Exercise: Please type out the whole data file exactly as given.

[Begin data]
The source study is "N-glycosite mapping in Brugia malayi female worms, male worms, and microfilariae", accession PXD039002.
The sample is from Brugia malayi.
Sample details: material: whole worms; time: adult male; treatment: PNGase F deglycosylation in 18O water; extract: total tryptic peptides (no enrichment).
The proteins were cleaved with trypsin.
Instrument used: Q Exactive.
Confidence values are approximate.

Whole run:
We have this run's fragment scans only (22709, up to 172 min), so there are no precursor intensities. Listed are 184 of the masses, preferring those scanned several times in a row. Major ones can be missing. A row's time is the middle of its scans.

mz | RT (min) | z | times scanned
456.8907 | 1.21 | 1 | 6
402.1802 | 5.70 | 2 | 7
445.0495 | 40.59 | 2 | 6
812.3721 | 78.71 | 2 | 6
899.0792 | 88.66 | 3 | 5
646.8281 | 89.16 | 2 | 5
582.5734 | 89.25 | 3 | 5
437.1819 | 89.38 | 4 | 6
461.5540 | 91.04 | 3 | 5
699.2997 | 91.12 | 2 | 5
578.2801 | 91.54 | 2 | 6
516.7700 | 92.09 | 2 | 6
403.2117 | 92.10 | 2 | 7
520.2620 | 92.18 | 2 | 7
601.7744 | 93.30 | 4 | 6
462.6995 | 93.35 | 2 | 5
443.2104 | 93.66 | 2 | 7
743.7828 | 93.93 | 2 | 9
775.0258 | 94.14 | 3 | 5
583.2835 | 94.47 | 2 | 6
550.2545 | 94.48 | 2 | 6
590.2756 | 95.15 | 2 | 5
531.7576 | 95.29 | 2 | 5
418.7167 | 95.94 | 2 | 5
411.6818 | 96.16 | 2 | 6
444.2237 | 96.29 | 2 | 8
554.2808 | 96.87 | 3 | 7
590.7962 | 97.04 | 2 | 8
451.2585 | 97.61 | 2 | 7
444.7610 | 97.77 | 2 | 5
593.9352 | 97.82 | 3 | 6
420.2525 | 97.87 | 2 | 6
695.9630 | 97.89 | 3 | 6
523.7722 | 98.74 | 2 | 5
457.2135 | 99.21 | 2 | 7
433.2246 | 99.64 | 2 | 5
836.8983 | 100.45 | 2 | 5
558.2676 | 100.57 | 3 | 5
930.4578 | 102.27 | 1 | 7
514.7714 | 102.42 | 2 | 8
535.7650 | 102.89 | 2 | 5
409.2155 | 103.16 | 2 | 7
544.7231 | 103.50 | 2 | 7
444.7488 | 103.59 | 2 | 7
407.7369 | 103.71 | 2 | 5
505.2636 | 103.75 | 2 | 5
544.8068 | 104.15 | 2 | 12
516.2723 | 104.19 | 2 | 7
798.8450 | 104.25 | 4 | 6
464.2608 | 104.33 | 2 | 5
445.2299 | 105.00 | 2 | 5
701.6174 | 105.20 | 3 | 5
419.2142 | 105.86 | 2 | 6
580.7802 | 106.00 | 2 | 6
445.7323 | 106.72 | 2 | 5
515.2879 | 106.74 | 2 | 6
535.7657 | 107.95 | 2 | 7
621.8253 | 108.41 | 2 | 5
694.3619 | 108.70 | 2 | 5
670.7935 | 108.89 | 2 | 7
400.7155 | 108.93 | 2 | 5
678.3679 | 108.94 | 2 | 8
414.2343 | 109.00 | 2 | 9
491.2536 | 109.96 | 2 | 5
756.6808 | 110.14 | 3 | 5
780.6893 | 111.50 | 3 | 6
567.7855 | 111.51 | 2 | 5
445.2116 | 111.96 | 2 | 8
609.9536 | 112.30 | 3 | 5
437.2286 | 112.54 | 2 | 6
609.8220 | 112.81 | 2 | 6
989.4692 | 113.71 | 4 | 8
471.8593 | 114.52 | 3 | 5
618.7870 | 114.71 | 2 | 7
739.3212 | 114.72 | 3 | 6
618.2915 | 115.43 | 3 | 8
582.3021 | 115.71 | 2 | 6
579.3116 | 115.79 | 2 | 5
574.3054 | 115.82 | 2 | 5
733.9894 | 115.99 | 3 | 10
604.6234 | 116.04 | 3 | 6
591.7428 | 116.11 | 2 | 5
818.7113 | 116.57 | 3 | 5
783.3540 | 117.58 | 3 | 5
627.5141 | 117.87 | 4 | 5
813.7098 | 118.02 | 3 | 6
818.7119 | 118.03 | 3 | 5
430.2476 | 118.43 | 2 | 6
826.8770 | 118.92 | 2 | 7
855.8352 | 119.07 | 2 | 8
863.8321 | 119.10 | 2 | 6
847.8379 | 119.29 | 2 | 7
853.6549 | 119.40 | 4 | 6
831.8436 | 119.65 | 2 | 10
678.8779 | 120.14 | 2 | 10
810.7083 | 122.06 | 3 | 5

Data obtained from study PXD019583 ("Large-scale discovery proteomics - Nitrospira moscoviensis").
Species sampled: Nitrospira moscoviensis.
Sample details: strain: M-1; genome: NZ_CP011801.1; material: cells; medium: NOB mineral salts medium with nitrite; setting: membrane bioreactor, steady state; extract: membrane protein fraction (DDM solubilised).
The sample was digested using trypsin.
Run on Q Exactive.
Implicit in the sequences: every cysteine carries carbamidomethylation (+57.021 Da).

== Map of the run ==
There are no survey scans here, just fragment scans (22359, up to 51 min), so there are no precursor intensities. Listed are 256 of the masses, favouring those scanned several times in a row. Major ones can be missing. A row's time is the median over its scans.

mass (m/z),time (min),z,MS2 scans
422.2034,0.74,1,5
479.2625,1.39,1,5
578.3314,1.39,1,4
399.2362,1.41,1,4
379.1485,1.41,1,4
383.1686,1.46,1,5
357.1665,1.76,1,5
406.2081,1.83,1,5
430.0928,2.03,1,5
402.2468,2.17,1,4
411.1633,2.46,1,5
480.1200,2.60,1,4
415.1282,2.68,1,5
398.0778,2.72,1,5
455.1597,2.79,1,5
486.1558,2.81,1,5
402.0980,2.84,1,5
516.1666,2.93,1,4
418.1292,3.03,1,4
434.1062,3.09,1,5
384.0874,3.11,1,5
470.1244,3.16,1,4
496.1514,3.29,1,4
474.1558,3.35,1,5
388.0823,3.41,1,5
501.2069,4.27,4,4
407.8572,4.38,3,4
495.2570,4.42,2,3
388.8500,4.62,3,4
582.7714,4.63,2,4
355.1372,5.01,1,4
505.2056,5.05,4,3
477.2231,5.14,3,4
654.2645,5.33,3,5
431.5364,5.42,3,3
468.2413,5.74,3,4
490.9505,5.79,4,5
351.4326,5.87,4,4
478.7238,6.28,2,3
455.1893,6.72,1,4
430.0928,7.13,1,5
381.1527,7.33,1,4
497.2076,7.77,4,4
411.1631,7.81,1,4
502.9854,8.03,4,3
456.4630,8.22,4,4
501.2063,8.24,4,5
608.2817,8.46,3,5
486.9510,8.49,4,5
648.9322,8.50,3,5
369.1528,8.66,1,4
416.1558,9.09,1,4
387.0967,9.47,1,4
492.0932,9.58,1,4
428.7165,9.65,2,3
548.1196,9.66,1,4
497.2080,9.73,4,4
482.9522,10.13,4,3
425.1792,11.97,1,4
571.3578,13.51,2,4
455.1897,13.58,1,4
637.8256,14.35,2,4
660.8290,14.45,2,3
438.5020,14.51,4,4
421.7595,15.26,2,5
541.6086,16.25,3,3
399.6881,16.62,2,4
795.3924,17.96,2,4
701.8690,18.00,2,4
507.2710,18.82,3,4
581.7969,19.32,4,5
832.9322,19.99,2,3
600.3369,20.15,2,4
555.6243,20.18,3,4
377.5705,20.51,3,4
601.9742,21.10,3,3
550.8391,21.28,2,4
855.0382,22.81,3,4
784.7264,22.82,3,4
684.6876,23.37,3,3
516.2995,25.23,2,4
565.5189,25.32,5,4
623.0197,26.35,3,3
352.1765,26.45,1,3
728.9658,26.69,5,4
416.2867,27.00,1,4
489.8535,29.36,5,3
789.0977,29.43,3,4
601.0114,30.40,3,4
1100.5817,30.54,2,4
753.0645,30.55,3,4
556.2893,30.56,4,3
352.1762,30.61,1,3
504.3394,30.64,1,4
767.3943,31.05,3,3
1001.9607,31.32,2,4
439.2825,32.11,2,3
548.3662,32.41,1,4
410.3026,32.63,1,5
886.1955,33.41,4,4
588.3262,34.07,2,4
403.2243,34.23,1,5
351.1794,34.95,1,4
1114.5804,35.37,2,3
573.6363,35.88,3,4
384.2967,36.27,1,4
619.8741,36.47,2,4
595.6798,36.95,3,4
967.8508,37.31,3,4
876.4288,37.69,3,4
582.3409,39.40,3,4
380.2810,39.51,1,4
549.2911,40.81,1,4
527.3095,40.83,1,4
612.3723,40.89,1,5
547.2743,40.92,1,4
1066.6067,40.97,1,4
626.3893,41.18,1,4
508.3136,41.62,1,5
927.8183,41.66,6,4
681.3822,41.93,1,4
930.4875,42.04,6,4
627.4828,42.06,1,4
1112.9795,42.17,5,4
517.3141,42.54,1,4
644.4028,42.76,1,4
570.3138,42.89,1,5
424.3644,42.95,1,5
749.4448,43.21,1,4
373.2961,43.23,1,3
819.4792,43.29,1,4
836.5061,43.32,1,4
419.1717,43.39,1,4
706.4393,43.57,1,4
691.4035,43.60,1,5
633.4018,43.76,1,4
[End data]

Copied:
The source study is "N-glycosite mapping in Brugia malayi female worms, male worms, and microfilariae", accession PXD039002.
The sample is from Brugia malayi.
Sample details: material: whole worms; time: adult male; treatment: PNGase F deglycosylation in 18O water; extract: total tryptic peptides (no enrichment).
The proteins were cleaved with trypsin.
Instrument used: Q Exactive.
Confidence values are approximate.

Whole run:
We have this run's fragment scans only (22709, up to 172 min), so there are no precursor intensities. Listed are 184 of the masses, preferring those scanned several times in a row. Major ones can be missing. A row's time is the middle of its scans.

mz | RT (min) | z | times scanned
456.8907 | 1.21 | 1 | 6
402.1802 | 5.70 | 2 | 7
445.0495 | 40.59 | 2 | 6
812.3721 | 78.71 | 2 | 6
899.0792 | 88.66 | 3 | 5
646.8281 | 89.16 | 2 | 5
582.5734 | 89.25 | 3 | 5
437.1819 | 89.38 | 4 | 6
461.5540 | 91.04 | 3 | 5
699.2997 | 91.12 | 2 | 5
578.2801 | 91.54 | 2 | 6
516.7700 | 92.09 | 2 | 6
403.2117 | 92.10 | 2 | 7
520.2620 | 92.18 | 2 | 7
601.7744 | 93.30 | 4 | 6
462.6995 | 93.35 | 2 | 5
443.2104 | 93.66 | 2 | 7
743.7828 | 93.93 | 2 | 9
775.0258 | 94.14 | 3 | 5
583.2835 | 94.47 | 2 | 6
550.2545 | 94.48 | 2 | 6
590.2756 | 95.15 | 2 | 5
531.7576 | 95.29 | 2 | 5
418.7167 | 95.94 | 2 | 5
411.6818 | 96.16 | 2 | 6
444.2237 | 96.29 | 2 | 8
554.2808 | 96.87 | 3 | 7
590.7962 | 97.04 | 2 | 8
451.2585 | 97.61 | 2 | 7
444.7610 | 97.77 | 2 | 5
593.9352 | 97.82 | 3 | 6
420.2525 | 97.87 | 2 | 6
695.9630 | 97.89 | 3 | 6
523.7722 | 98.74 | 2 | 5
457.2135 | 99.21 | 2 | 7
433.2246 | 99.64 | 2 | 5
836.8983 | 100.45 | 2 | 5
558.2676 | 100.57 | 3 | 5
930.4578 | 102.27 | 1 | 7
514.7714 | 102.42 | 2 | 8
535.7650 | 102.89 | 2 | 5
409.2155 | 103.16 | 2 | 7
544.7231 | 103.50 | 2 | 7
444.7488 | 103.59 | 2 | 7
407.7369 | 103.71 | 2 | 5
505.2636 | 103.75 | 2 | 5
544.8068 | 104.15 | 2 | 12
516.2723 | 104.19 | 2 | 7
798.8450 | 104.25 | 4 | 6
464.2608 | 104.33 | 2 | 5
445.2299 | 105.00 | 2 | 5
701.6174 | 105.20 | 3 | 5
419.2142 | 105.86 | 2 | 6
580.7802 | 106.00 | 2 | 6
445.7323 | 106.72 | 2 | 5
515.2879 | 106.74 | 2 | 6
535.7657 | 107.95 | 2 | 7
621.8253 | 108.41 | 2 | 5
694.3619 | 108.70 | 2 | 5
670.7935 | 108.89 | 2 | 7
400.7155 | 108.93 | 2 | 5
678.3679 | 108.94 | 2 | 8
414.2343 | 109.00 | 2 | 9
491.2536 | 109.96 | 2 | 5
756.6808 | 110.14 | 3 | 5
780.6893 | 111.50 | 3 | 6
567.7855 | 111.51 | 2 | 5
445.2116 | 111.96 | 2 | 8
609.9536 | 112.30 | 3 | 5
437.2286 | 112.54 | 2 | 6
609.8220 | 112.81 | 2 | 6
989.4692 | 113.71 | 4 | 8
471.8593 | 114.52 | 3 | 5
618.7870 | 114.71 | 2 | 7
739.3212 | 114.72 | 3 | 6
618.2915 | 115.43 | 3 | 8
582.3021 | 115.71 | 2 | 6
579.3116 | 115.79 | 2 | 5
574.3054 | 115.82 | 2 | 5
733.9894 | 115.99 | 3 | 10
604.6234 | 116.04 | 3 | 6
591.7428 | 116.11 | 2 | 5
818.7113 | 116.57 | 3 | 5
783.3540 | 117.58 | 3 | 5
627.5141 | 117.87 | 4 | 5
813.7098 | 118.02 | 3 | 6
818.7119 | 118.03 | 3 | 5
430.2476 | 118.43 | 2 | 6
826.8770 | 118.92 | 2 | 7
855.8352 | 119.07 | 2 | 8
863.8321 | 119.10 | 2 | 6
847.8379 | 119.29 | 2 | 7
853.6549 | 119.40 | 4 | 6
831.8436 | 119.65 | 2 | 10
678.8779 | 120.14 | 2 | 10
810.7083 | 122.06 | 3 | 5

Data obtained from study PXD019583 ("Large-scale discovery proteomics - Nitrospira moscoviensis").
Species sampled: Nitrospira moscoviensis.
Sample details: strain: M-1; genome: NZ_CP011801.1; material: cells; medium: NOB mineral salts medium with nitrite; setting: membrane bioreactor, steady state; extract: membrane protein fraction (DDM solubilised).
The sample was digested using trypsin.
Run on Q Exactive.
Implicit in the sequences: every cysteine carries carbamidomethylation (+57.021 Da).

== Map of the run ==
There are no survey scans here, just fragment scans (22359, up to 51 min), so there are no precursor intensities. Listed are 256 of the masses, favouring those scanned several times in a row. Major ones can be missing. A row's time is the median over its scans.

mass (m/z),time (min),z,MS2 scans
422.2034,0.74,1,5
479.2625,1.39,1,5
578.3314,1.39,1,4
399.2362,1.41,1,4
379.1485,1.41,1,4
383.1686,1.46,1,5
357.1665,1.76,1,5
406.2081,1.83,1,5
430.0928,2.03,1,5
402.2468,2.17,1,4
411.1633,2.46,1,5
480.1200,2.60,1,4
415.1282,2.68,1,5
398.0778,2.72,1,5
455.1597,2.79,1,5
486.1558,2.81,1,5
402.0980,2.84,1,5
516.1666,2.93,1,4
418.1292,3.03,1,4
434.1062,3.09,1,5
384.0874,3.11,1,5
470.1244,3.16,1,4
496.1514,3.29,1,4
474.1558,3.35,1,5
388.0823,3.41,1,5
501.2069,4.27,4,4
407.8572,4.38,3,4
495.2570,4.42,2,3
388.8500,4.62,3,4
582.7714,4.63,2,4
355.1372,5.01,1,4
505.2056,5.05,4,3
477.2231,5.14,3,4
654.2645,5.33,3,5
431.5364,5.42,3,3
468.2413,5.74,3,4
490.9505,5.79,4,5
351.4326,5.87,4,4
478.7238,6.28,2,3
455.1893,6.72,1,4
430.0928,7.13,1,5
381.1527,7.33,1,4
497.2076,7.77,4,4
411.1631,7.81,1,4
502.9854,8.03,4,3
456.4630,8.22,4,4
501.2063,8.24,4,5
608.2817,8.46,3,5
486.9510,8.49,4,5
648.9322,8.50,3,5
369.1528,8.66,1,4
416.1558,9.09,1,4
387.0967,9.47,1,4
492.0932,9.58,1,4
428.7165,9.65,2,3
548.1196,9.66,1,4
497.2080,9.73,4,4
482.9522,10.13,4,3
425.1792,11.97,1,4
571.3578,13.51,2,4
455.1897,13.58,1,4
637.8256,14.35,2,4
660.8290,14.45,2,3
438.5020,14.51,4,4
421.7595,15.26,2,5
541.6086,16.25,3,3
399.6881,16.62,2,4
795.3924,17.96,2,4
701.8690,18.00,2,4
507.2710,18.82,3,4
581.7969,19.32,4,5
832.9322,19.99,2,3
600.3369,20.15,2,4
555.6243,20.18,3,4
377.5705,20.51,3,4
601.9742,21.10,3,3
550.8391,21.28,2,4
855.0382,22.81,3,4
784.7264,22.82,3,4
684.6876,23.37,3,3
516.2995,25.23,2,4
565.5189,25.32,5,4
623.0197,26.35,3,3
352.1765,26.45,1,3
728.9658,26.69,5,4
416.2867,27.00,1,4
489.8535,29.36,5,3
789.0977,29.43,3,4
601.0114,30.40,3,4
1100.5817,30.54,2,4
753.0645,30.55,3,4
556.2893,30.56,4,3
352.1762,30.61,1,3
504.3394,30.64,1,4
767.3943,31.05,3,3
1001.9607,31.32,2,4
439.2825,32.11,2,3
548.3662,32.41,1,4
410.3026,32.63,1,5
886.1955,33.41,4,4
588.3262,34.07,2,4
403.2243,34.23,1,5
351.1794,34.95,1,4
1114.5804,35.37,2,3
573.6363,35.88,3,4
384.2967,36.27,1,4
619.8741,36.47,2,4
595.6798,36.95,3,4
967.8508,37.31,3,4
876.4288,37.69,3,4
582.3409,39.40,3,4
380.2810,39.51,1,4
549.2911,40.81,1,4
527.3095,40.83,1,4
612.3723,40.89,1,5
547.2743,40.92,1,4
1066.6067,40.97,1,4
626.3893,41.18,1,4
508.3136,41.62,1,5
927.8183,41.66,6,4
681.3822,41.93,1,4
930.4875,42.04,6,4
627.4828,42.06,1,4
1112.9795,42.17,5,4
517.3141,42.54,1,4
644.4028,42.76,1,4
570.3138,42.89,1,5
424.3644,42.95,1,5
749.4448,43.21,1,4
373.2961,43.23,1,3
819.4792,43.29,1,4
836.5061,43.32,1,4
419.1717,43.39,1,4
706.4393,43.57,1,4
691.4035,43.60,1,5
633.4018,43.76,1,4